hSKPs are a multipotent stem cell population that resides within the dermis throughout adulthood and shares several properties with embryonic neural crest stem cells [1, 3-6, 32]. In addition, they express several transcription factors also found in neural crest stem cells [33] including Pax3, Snail, Msx1, the intermediate filament proteins nestin and vimentin, and the glycoprotein fibronectin [1]. Most importantly, they are characterized by a high expression of Pax3 [1], a transcription factor involved in the neural crest-driven development of craniofacial structures [34] and melanocytes [35], and nestin [36], a marker for progenitor cells of the nervous system [37] that clearly distinguishes them from bone marrow-derived MSC. As hSKP can be easily isolated, virtually from any patient and expanded in large quantities for long-term use [1, 38], they have the potential for clinical cell therapy [4, 6]. However, until now, no data exist concerning their immunological features. Yet before hSKP can be used in a clinical setting, it is essential to first establish their immunophenotype, identify potential immunomodulating properties, and define the impact of a proinflammatory environment on their immunological features. In this study, we could show that hSKPs exhibit an endothelial/stromal cell profile similar to that of MSC. Indeed, independent of inflammation, hSKP uniformly did not express the endothelial marker CD34 and were constitutively positive for the stromal cell-associated markers CD90 and CD105, which are important to ensure and maintain an efficient immunomodulating cell population [39, 40].

Immunogenicity of hSKP

Clinical use of hSKP implies that these cells should be poorly to nonimmunogenic and thus their immunological profile needs to be defined. We show here for the first time, that during coculture with PBMC, hSKP failed to induce an allogeneic T-lymphocyte response. In addition, hSKP constitutively expressed high levels of HLA class I (HLA-ABC), but lacked the expression of HLA class II (HLA-DR) and CD45 molecules which are required for T-lymphocyte activation. Importantly, although proinflammatory stimulation significantly modulated the antigen presentation pathway in hSKP at the mRNA level, no impact on their HLA-ABC and HLA-DR expression was observed at the protein level. Due to the absence of HLA-DR, hSKP did not possess antigen-presenting functions and could therefore not activate lymphocytes. Interestingly, a small percentage of hSKP constitutively expressed the costimulatory molecule CD40, a transmembrane receptor of the TNF superfamily that is present on a variety of antigen-presenting cells [41, 42]. CD40 binds to its ligand CD40L, which is transiently expressed on activated T cells under inflammatory conditions, to facilitate the immune response [43]. Under proinflammatory conditions, a significant inducible expression of CD40 was observed for hSKP. This increase can be ascribed to the presence of IFN-γ in the culture medium, which is a well-known inducer of CD40 transcription [44]. However, increase of CD40 expression is not sufficient to solely induce a full T-lymphocyte activation since a number of other costimulatory molecules are additionally needed as this activation pathway is tightly regulated by a subset of inhibitory molecules [45, 46]. In contrast, even upon proinflammatory stimulation of hSKP, we could not observe any expression of the panel of costimulatory molecules critical for immune response activation, including CD80, CD86, CD134, and CD252. Therefore, even in the presence of inflammation, hSKP could be considered as poorly immunogenic because they are not able to initiate a full immune response due to the lack of several crucial signals.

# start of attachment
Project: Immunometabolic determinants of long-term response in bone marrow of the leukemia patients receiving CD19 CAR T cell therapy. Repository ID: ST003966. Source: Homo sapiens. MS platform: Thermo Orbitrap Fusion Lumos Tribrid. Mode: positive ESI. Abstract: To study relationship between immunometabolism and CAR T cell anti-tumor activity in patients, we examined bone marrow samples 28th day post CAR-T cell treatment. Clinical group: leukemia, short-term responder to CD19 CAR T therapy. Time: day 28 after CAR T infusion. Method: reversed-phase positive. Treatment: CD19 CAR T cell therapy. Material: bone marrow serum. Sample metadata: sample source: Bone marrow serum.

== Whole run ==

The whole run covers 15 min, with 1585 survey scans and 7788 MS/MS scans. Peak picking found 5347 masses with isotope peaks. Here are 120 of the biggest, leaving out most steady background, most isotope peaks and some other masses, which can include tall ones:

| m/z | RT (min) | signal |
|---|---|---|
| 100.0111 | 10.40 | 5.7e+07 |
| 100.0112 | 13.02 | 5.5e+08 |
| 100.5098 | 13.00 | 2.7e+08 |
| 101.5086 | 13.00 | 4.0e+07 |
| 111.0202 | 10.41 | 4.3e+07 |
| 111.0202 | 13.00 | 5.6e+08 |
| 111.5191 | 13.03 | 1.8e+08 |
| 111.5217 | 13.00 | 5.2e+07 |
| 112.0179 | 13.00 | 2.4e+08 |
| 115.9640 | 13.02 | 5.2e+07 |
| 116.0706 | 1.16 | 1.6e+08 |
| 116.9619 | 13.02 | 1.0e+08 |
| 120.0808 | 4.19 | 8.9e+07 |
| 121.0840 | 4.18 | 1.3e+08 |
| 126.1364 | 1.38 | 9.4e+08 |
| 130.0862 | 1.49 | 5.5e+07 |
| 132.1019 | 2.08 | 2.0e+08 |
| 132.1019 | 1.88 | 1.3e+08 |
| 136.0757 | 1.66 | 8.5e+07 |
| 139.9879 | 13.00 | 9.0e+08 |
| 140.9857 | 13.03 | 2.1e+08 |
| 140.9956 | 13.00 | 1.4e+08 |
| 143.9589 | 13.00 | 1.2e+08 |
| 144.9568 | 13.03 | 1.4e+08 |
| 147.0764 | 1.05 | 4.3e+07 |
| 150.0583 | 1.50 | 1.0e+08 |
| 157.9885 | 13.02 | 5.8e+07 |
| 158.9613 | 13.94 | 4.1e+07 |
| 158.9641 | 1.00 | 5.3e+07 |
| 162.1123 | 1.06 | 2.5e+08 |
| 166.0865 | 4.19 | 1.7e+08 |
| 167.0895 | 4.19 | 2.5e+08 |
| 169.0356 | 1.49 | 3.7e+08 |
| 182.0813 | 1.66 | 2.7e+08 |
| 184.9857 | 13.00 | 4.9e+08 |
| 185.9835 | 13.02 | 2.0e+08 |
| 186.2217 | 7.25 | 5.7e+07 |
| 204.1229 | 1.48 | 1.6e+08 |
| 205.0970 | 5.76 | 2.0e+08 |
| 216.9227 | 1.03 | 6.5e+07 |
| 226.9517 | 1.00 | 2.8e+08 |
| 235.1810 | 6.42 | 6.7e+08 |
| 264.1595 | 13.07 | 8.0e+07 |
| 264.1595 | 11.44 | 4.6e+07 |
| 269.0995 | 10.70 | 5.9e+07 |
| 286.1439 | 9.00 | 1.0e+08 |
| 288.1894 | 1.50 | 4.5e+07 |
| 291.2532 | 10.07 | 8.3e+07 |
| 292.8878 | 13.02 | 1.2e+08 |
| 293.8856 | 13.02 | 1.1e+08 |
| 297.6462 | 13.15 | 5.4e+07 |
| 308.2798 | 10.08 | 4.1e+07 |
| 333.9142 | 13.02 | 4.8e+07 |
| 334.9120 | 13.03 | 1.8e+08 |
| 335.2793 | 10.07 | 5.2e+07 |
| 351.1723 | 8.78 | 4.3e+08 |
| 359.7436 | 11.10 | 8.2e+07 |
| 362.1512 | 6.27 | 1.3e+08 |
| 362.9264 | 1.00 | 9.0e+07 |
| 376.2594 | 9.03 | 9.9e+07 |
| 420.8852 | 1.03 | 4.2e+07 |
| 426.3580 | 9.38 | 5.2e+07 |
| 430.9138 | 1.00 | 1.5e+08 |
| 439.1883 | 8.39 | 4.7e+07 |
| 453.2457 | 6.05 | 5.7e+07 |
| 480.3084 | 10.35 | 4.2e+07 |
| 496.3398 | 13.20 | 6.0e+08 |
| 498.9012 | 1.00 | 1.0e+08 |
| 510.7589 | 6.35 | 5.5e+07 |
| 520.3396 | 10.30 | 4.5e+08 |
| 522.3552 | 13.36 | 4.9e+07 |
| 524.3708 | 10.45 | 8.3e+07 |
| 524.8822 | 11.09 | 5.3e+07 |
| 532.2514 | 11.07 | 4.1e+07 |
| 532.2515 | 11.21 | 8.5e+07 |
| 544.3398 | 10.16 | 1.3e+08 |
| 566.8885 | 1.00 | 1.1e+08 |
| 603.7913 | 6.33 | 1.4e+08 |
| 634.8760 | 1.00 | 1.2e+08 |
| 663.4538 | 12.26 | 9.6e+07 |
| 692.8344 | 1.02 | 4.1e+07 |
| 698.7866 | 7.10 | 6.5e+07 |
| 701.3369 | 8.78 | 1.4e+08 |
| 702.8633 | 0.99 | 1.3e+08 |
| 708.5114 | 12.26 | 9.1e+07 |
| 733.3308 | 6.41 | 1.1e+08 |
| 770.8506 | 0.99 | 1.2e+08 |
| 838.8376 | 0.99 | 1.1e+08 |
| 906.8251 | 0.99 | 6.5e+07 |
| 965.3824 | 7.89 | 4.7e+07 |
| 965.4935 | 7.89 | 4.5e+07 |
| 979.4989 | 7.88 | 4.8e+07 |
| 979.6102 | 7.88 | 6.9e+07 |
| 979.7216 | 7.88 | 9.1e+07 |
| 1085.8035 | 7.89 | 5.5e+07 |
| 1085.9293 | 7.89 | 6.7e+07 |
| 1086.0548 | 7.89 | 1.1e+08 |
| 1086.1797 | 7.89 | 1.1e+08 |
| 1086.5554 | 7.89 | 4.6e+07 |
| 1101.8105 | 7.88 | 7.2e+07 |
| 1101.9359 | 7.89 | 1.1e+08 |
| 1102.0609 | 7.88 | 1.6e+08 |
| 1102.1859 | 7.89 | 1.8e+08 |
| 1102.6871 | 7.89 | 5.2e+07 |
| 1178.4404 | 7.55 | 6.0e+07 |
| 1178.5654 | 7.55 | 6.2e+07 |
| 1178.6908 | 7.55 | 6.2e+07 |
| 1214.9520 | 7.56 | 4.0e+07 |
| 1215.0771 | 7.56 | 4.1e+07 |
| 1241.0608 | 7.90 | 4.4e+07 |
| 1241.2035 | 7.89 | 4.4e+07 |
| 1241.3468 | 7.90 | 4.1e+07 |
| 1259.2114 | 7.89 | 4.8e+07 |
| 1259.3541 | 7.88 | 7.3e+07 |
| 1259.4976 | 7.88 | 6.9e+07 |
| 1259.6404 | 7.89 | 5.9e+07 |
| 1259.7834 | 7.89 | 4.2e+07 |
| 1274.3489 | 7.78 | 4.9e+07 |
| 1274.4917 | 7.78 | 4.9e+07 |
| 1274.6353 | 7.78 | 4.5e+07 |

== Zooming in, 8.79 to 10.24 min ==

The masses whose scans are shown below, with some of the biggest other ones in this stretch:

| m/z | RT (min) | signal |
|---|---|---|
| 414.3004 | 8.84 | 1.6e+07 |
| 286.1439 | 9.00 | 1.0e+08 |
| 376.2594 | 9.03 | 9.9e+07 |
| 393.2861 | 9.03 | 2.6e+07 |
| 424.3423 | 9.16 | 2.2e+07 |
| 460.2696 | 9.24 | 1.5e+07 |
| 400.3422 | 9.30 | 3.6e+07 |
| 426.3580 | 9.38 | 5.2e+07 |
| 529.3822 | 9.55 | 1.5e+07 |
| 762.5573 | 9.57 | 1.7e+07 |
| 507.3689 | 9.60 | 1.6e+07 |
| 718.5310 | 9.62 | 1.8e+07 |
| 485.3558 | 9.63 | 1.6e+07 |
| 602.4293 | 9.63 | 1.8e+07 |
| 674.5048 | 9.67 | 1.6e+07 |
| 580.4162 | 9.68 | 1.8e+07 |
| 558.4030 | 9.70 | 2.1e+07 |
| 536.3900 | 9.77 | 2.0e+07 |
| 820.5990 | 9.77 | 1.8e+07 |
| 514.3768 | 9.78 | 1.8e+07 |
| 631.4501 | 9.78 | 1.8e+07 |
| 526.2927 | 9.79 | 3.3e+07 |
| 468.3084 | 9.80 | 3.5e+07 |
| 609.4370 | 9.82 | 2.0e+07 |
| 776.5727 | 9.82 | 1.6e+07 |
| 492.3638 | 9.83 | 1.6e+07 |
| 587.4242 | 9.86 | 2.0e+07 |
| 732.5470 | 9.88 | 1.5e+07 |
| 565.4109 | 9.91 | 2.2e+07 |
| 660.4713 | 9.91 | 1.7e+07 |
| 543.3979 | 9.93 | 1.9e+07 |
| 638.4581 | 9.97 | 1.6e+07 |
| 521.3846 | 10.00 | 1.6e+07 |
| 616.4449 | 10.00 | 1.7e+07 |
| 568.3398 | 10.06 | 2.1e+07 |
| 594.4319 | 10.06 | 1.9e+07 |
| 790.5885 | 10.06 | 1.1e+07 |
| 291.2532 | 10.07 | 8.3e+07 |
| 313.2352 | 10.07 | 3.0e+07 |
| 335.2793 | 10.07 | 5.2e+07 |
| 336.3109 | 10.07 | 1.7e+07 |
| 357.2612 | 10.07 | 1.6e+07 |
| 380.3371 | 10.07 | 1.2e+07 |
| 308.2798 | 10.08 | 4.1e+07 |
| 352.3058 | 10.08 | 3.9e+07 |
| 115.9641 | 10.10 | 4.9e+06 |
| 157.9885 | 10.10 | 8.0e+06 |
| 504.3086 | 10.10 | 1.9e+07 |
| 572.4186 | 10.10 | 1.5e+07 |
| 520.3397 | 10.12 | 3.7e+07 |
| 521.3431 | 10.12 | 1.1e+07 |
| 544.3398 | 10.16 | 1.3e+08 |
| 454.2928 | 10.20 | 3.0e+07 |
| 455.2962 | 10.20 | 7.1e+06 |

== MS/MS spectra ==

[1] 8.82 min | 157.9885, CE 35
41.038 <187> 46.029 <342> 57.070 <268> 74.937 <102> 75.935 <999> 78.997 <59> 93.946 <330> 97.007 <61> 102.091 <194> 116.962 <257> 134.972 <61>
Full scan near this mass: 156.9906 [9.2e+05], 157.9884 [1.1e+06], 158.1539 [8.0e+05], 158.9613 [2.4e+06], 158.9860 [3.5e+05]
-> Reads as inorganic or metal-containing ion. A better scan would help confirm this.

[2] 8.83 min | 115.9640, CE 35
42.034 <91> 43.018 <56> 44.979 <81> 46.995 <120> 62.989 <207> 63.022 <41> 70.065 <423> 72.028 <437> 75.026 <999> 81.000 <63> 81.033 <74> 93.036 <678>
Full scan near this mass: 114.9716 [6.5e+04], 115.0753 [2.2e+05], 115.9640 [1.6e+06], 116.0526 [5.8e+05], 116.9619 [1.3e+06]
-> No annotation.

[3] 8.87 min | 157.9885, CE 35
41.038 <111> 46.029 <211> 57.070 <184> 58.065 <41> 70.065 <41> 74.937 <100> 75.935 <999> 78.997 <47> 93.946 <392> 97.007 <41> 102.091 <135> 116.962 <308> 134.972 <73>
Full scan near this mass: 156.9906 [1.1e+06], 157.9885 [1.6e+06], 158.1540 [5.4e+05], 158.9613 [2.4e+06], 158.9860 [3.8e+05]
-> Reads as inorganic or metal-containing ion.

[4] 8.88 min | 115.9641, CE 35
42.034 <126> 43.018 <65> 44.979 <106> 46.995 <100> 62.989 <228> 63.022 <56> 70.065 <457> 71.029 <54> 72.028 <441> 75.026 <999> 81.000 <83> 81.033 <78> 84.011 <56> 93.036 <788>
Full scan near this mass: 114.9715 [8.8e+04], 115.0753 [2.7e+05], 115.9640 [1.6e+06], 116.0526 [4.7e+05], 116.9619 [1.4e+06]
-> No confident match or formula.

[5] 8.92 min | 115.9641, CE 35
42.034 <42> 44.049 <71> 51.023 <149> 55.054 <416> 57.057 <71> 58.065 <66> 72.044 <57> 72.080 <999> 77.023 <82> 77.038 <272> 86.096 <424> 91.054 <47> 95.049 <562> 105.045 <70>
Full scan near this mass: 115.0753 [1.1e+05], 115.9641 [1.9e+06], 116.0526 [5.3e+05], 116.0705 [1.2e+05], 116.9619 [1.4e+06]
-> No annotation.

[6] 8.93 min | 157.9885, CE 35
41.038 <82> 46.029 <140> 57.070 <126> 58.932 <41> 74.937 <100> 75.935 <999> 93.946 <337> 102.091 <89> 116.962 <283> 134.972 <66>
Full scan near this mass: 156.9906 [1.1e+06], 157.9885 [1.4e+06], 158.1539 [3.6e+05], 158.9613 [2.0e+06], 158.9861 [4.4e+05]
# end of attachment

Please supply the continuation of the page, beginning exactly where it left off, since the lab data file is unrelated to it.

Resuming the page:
Immunosuppression

In addition to be poorly immunogenic, hSKPs possess valuable immunosuppressive features, both in vitro and in vivo. Indeed, they downmodulated the expression of the lymphocyte costimulatory surface molecules CD27, CD134, and CD154 on stimulated T cells. Also, in the presence of hSKP, (a) the intensity of an allogeneic MLR was substantially reduced in vitro, (b) the in vivo activation of T cells was significantly suppressed as evidenced by reduced IFN-γ plasma levels, and (c) the in vivo secretion of human IgG by activated B cells was drastically reduced, confirming the potential of hSKP to suppress an immune response. Moreover, besides a significantly lower percentage of human CFSEneg PBMC in the blood circulation, we also found a significantly lower number of CD45+ leukocytes in the spleen upon cotransplantation with hSKP. These results show a clear immunosuppressive effect of the graft-versus-host reaction by hSKP that led to a 60% increase in survival time.

Mechanisms of Immunosuppression

Having demonstrated that hSKPs are able to inhibit allogeneic lymphocyte responses, we further explored the possible mechanisms underlying these effects. Therefore, we screened hSKP for a panel of surface and soluble molecules known to regulate an immune response.

Cellular Interactions